James Keeney and Karam Hughes had seven awesome children, one who was extremely intelligent and did so much for our community (Jere) as editor of one of the favorite publications ever, The Crawfordsville Star. He worked for and owned other newspapers as well. James Madison Keeney was a painter with his sons and a newspaper editor as well. Elizabeth married Absalom Harrison and seem to have disappeared. Henry Keeney was a veteran of the Indian Wars and lived in Linden, being one of their physicians. Mary Keeney married a Brown and had two children but unknown what happened to that family, either. Susan Keeney married Norman Rominger then William Perry McCoy and her sister Jane married Norman’s brother, Jacob, sons of Jacob Rominger. It is Jane’s son, William “Alvin” who is our soldier today.
The Rominger men seemed to have died quite young, our soldier being the oldest in quite a string, passing away the young age of 50. Gpa’ Jacob was 35 years old as was his son, Jacob, the father to our soldier and one other son, James Madison, whom we wrote-up in July 2018 and was just 40. His father’s brother, Norman above, died in his 20s.
William Alvin, most often called Al by friends and family, was born in Montgomery County on a cold January day in 1837 (8th) and passed away on the 22nd of October 50 years later. He joined up early for service in the Civil War on September 16th in 1861, in Company I, 33rd Indiana. The unit was in several battles, including a couple of big ones, Resaca and Kennesaw Mountain. At one point in early March 1863, the whole group was captured then exchanged in May. A total of 298 men were lost with 116 of those killed in action of died from results of battle. Crazy but many more (182) died from diseases. He did not come home until July 21, 1865.
Many men immediately filed for pension but he did not do so until he got sick in August of 1887. In fact, it isn’t for certain he was okayed and received any, because he got better and was going about his work, then was sick again for a short time, dying of congestion of the bowels on the 22nd of that year. His wife, Eva died of the same thing four days later with complications of heart disease. When the announcement was in the paper of his death, it noted that he was “bright and cheerful and no one suspected those results.” Then, her short notation of death followed just a few days later. Theirs must have been an interesting love affair as she was from Indianapolis, married, lived here with Al, but divorced him at the end of February in 1882. They remarried on April Fool’s Day the next year.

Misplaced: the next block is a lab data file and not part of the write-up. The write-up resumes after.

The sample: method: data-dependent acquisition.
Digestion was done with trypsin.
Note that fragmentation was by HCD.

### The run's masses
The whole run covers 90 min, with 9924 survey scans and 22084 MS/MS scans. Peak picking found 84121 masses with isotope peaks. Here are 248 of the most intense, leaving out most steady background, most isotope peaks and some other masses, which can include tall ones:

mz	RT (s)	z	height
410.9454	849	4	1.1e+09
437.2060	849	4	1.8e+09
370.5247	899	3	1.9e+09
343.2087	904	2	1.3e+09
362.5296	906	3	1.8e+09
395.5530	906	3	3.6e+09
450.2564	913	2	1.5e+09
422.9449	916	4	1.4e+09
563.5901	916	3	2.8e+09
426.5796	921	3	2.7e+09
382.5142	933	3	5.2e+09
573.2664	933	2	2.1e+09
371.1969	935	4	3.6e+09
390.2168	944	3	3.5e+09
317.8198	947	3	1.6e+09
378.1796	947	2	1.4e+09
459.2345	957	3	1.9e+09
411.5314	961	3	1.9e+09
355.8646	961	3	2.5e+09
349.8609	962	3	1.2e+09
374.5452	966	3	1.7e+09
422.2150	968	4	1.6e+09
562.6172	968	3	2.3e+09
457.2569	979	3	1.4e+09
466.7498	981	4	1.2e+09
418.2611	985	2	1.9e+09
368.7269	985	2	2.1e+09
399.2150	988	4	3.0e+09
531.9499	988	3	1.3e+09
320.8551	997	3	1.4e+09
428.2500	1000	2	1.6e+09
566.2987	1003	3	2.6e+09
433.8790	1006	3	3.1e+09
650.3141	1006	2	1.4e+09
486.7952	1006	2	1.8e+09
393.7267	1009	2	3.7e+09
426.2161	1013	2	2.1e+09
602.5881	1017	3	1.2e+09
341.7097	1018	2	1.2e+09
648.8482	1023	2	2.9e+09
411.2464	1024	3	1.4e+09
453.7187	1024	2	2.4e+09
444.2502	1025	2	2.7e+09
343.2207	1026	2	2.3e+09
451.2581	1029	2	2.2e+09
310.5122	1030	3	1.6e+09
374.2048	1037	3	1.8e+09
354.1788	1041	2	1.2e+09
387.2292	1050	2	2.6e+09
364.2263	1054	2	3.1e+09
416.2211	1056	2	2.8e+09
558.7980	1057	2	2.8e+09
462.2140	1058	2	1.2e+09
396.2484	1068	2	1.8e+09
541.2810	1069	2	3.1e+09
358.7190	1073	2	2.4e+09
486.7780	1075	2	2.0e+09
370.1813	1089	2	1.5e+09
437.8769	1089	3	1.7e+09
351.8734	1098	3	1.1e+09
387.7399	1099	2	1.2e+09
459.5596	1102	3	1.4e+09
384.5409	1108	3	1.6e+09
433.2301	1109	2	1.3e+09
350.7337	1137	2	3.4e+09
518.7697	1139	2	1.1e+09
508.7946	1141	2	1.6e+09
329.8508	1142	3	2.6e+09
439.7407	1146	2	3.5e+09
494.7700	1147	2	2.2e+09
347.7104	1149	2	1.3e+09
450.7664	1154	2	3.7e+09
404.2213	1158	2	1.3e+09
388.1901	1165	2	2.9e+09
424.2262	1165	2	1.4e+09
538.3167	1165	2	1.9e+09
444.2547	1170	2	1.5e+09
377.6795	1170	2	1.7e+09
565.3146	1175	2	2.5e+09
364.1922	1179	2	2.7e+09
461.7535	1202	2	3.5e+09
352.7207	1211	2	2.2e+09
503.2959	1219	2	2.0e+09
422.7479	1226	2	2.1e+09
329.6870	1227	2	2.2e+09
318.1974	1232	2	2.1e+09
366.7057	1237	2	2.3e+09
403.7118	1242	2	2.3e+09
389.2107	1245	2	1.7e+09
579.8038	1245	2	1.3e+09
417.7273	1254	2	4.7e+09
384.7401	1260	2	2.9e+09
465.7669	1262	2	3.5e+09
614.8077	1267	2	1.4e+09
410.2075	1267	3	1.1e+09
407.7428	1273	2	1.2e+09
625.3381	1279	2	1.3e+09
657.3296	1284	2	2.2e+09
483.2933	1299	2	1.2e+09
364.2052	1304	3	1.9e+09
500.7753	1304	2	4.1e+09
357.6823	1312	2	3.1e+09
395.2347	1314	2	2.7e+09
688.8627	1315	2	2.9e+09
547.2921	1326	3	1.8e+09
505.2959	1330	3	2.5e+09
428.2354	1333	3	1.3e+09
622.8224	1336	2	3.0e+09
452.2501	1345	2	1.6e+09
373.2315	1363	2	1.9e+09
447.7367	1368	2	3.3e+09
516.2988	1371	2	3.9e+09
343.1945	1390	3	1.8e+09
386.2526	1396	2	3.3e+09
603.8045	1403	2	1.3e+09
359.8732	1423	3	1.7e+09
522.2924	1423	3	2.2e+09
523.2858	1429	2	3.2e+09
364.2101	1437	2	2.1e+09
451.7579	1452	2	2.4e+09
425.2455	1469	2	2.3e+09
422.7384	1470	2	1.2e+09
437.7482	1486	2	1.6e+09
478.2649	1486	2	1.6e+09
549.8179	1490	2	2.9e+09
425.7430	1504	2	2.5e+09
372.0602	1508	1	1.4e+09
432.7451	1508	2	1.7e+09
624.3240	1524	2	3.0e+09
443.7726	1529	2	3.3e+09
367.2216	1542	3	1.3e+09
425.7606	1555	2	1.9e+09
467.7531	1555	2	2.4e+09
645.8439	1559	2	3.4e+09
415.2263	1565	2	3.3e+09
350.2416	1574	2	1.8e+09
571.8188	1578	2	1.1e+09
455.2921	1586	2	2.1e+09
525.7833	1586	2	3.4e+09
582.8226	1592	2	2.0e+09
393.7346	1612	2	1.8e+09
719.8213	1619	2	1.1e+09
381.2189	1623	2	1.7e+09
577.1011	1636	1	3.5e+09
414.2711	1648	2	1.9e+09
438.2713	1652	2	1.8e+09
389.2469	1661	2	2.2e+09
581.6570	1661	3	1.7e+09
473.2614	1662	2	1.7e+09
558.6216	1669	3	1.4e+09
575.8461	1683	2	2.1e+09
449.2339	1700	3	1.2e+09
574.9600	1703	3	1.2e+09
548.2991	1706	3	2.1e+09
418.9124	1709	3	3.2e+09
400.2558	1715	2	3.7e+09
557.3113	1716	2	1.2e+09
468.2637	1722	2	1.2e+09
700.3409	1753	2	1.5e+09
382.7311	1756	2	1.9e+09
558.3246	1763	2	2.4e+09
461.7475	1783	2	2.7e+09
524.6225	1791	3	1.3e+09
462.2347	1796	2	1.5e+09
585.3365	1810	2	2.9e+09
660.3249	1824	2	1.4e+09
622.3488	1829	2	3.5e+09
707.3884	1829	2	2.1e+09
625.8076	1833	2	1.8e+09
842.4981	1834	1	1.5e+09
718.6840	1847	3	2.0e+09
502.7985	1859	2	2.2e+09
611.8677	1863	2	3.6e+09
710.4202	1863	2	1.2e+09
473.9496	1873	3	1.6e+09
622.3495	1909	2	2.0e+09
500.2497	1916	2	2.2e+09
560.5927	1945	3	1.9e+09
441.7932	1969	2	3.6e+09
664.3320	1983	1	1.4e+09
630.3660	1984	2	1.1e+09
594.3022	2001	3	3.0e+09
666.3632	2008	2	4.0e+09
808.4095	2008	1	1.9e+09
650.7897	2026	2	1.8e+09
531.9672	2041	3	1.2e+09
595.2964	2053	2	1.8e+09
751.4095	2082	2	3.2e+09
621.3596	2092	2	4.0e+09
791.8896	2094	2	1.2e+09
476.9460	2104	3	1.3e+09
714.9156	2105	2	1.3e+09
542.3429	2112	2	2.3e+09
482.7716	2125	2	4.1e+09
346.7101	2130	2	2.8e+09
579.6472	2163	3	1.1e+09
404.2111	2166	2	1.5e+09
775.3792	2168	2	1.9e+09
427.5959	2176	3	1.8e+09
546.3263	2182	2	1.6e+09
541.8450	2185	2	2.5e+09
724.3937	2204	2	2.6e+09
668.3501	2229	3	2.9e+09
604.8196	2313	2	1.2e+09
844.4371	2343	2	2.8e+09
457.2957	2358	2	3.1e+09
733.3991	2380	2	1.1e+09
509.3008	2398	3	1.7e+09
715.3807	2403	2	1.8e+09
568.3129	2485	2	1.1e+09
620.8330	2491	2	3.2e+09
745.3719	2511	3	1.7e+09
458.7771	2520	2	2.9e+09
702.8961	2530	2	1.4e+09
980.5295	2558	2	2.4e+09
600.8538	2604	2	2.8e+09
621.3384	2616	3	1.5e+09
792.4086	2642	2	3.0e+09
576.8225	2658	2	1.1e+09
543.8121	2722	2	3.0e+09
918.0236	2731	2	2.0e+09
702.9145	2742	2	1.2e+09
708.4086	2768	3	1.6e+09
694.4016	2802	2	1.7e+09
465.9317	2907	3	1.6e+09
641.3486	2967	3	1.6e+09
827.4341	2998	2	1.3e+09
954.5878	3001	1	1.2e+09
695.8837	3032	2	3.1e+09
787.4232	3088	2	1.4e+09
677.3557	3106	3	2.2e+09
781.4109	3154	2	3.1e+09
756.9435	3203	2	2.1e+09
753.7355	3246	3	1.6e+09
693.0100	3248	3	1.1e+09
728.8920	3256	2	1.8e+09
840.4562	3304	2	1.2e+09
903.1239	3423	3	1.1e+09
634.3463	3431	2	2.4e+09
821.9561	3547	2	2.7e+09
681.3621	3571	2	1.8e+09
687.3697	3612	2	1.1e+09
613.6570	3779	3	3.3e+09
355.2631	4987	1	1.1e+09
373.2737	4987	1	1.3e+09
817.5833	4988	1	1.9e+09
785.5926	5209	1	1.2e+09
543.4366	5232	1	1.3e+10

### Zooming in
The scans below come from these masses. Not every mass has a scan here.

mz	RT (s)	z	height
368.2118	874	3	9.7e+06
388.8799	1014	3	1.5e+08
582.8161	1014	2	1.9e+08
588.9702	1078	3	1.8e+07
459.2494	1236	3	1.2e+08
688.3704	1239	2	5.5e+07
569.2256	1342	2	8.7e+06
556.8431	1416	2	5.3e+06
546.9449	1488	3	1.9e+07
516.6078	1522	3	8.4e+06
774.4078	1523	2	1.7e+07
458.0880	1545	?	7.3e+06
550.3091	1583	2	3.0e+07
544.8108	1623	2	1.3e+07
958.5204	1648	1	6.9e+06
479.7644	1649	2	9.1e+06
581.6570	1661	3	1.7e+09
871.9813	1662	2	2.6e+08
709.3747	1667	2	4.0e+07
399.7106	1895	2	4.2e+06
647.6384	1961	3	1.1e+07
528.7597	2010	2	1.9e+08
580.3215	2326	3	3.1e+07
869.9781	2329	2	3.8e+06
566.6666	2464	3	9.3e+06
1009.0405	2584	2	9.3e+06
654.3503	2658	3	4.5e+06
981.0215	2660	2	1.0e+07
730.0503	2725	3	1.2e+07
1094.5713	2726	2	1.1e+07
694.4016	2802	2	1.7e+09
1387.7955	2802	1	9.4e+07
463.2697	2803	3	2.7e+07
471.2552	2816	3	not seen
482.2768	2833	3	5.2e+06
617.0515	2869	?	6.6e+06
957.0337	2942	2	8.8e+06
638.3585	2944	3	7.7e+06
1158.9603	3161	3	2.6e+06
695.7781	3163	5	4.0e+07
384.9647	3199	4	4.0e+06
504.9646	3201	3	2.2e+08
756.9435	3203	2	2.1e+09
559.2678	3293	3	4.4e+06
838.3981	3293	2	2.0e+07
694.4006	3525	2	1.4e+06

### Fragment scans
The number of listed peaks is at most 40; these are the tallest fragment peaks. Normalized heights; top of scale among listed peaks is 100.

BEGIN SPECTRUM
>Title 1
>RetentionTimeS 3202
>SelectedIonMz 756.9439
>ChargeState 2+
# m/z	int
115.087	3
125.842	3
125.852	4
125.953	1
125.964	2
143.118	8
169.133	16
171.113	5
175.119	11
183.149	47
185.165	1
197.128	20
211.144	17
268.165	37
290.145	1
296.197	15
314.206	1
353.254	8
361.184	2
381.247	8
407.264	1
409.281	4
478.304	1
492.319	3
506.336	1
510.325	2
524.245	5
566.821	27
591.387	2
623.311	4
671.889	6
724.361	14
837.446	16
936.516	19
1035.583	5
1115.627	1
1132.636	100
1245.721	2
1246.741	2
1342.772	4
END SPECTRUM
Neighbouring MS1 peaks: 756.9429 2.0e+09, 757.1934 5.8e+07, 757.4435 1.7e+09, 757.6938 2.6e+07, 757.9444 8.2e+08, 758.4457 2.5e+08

Al became Sgt. in his unit and was highly respected, as he was in civilian life. His funeral was at the home on Market Street, then the band led city officials and old comrades to the Masonic Cemetery (now Oak Hill Grant Avenue) where Al was laid to rest near his mother and brother. “People of all conditions and classes” attended the funeral as it was said that he was one of the most generous men ever to walk the streets of Crawfordsville. Eva was then buried there, too.
Upon his return to civilian life, he immediately married and set-up a delivery business in Crawfordsville, purchasing Huff and Brothers livery stable. His advertisement noted: “Those wanting to engage elegant turnouts should give the business a call!” Several newspaper entries noted the beautiful buggies, horses and rigs. Real estate is something else he delved into selling one double-lot in the city to H.S. Braden for an unbelievable amount for the time of $3,100.
Having good business sense, he and at least one of his friends, and possible partner withdrew a major amount of money from the failing 2nd National Bank. It folded immediately thereafter. He was a city councilman when he died. Another councilmen moved to a different ward, thus there were two openings. They weren’t expected to be filled too quickly because “no one wanted the job,” why Rominger was so well appreciated.
So, William Alvin Rominger was the 51st soldier that Kim Hancock and Suzi Petrey sent in to the government for a new stone, and now, Al can RIP “etched in stone!”
Over the coming weeks and months I will write these columns highlighting each new stone. Karen Zach is the editor of Montgomery Memories, our monthly magazine all about Montgomery County. And she writes Around the County, which appears each Thursday in The Paper of Montgomery County. One by One: Etched in Stone is her latest offering and will appear periodically on Mondays in The Paper.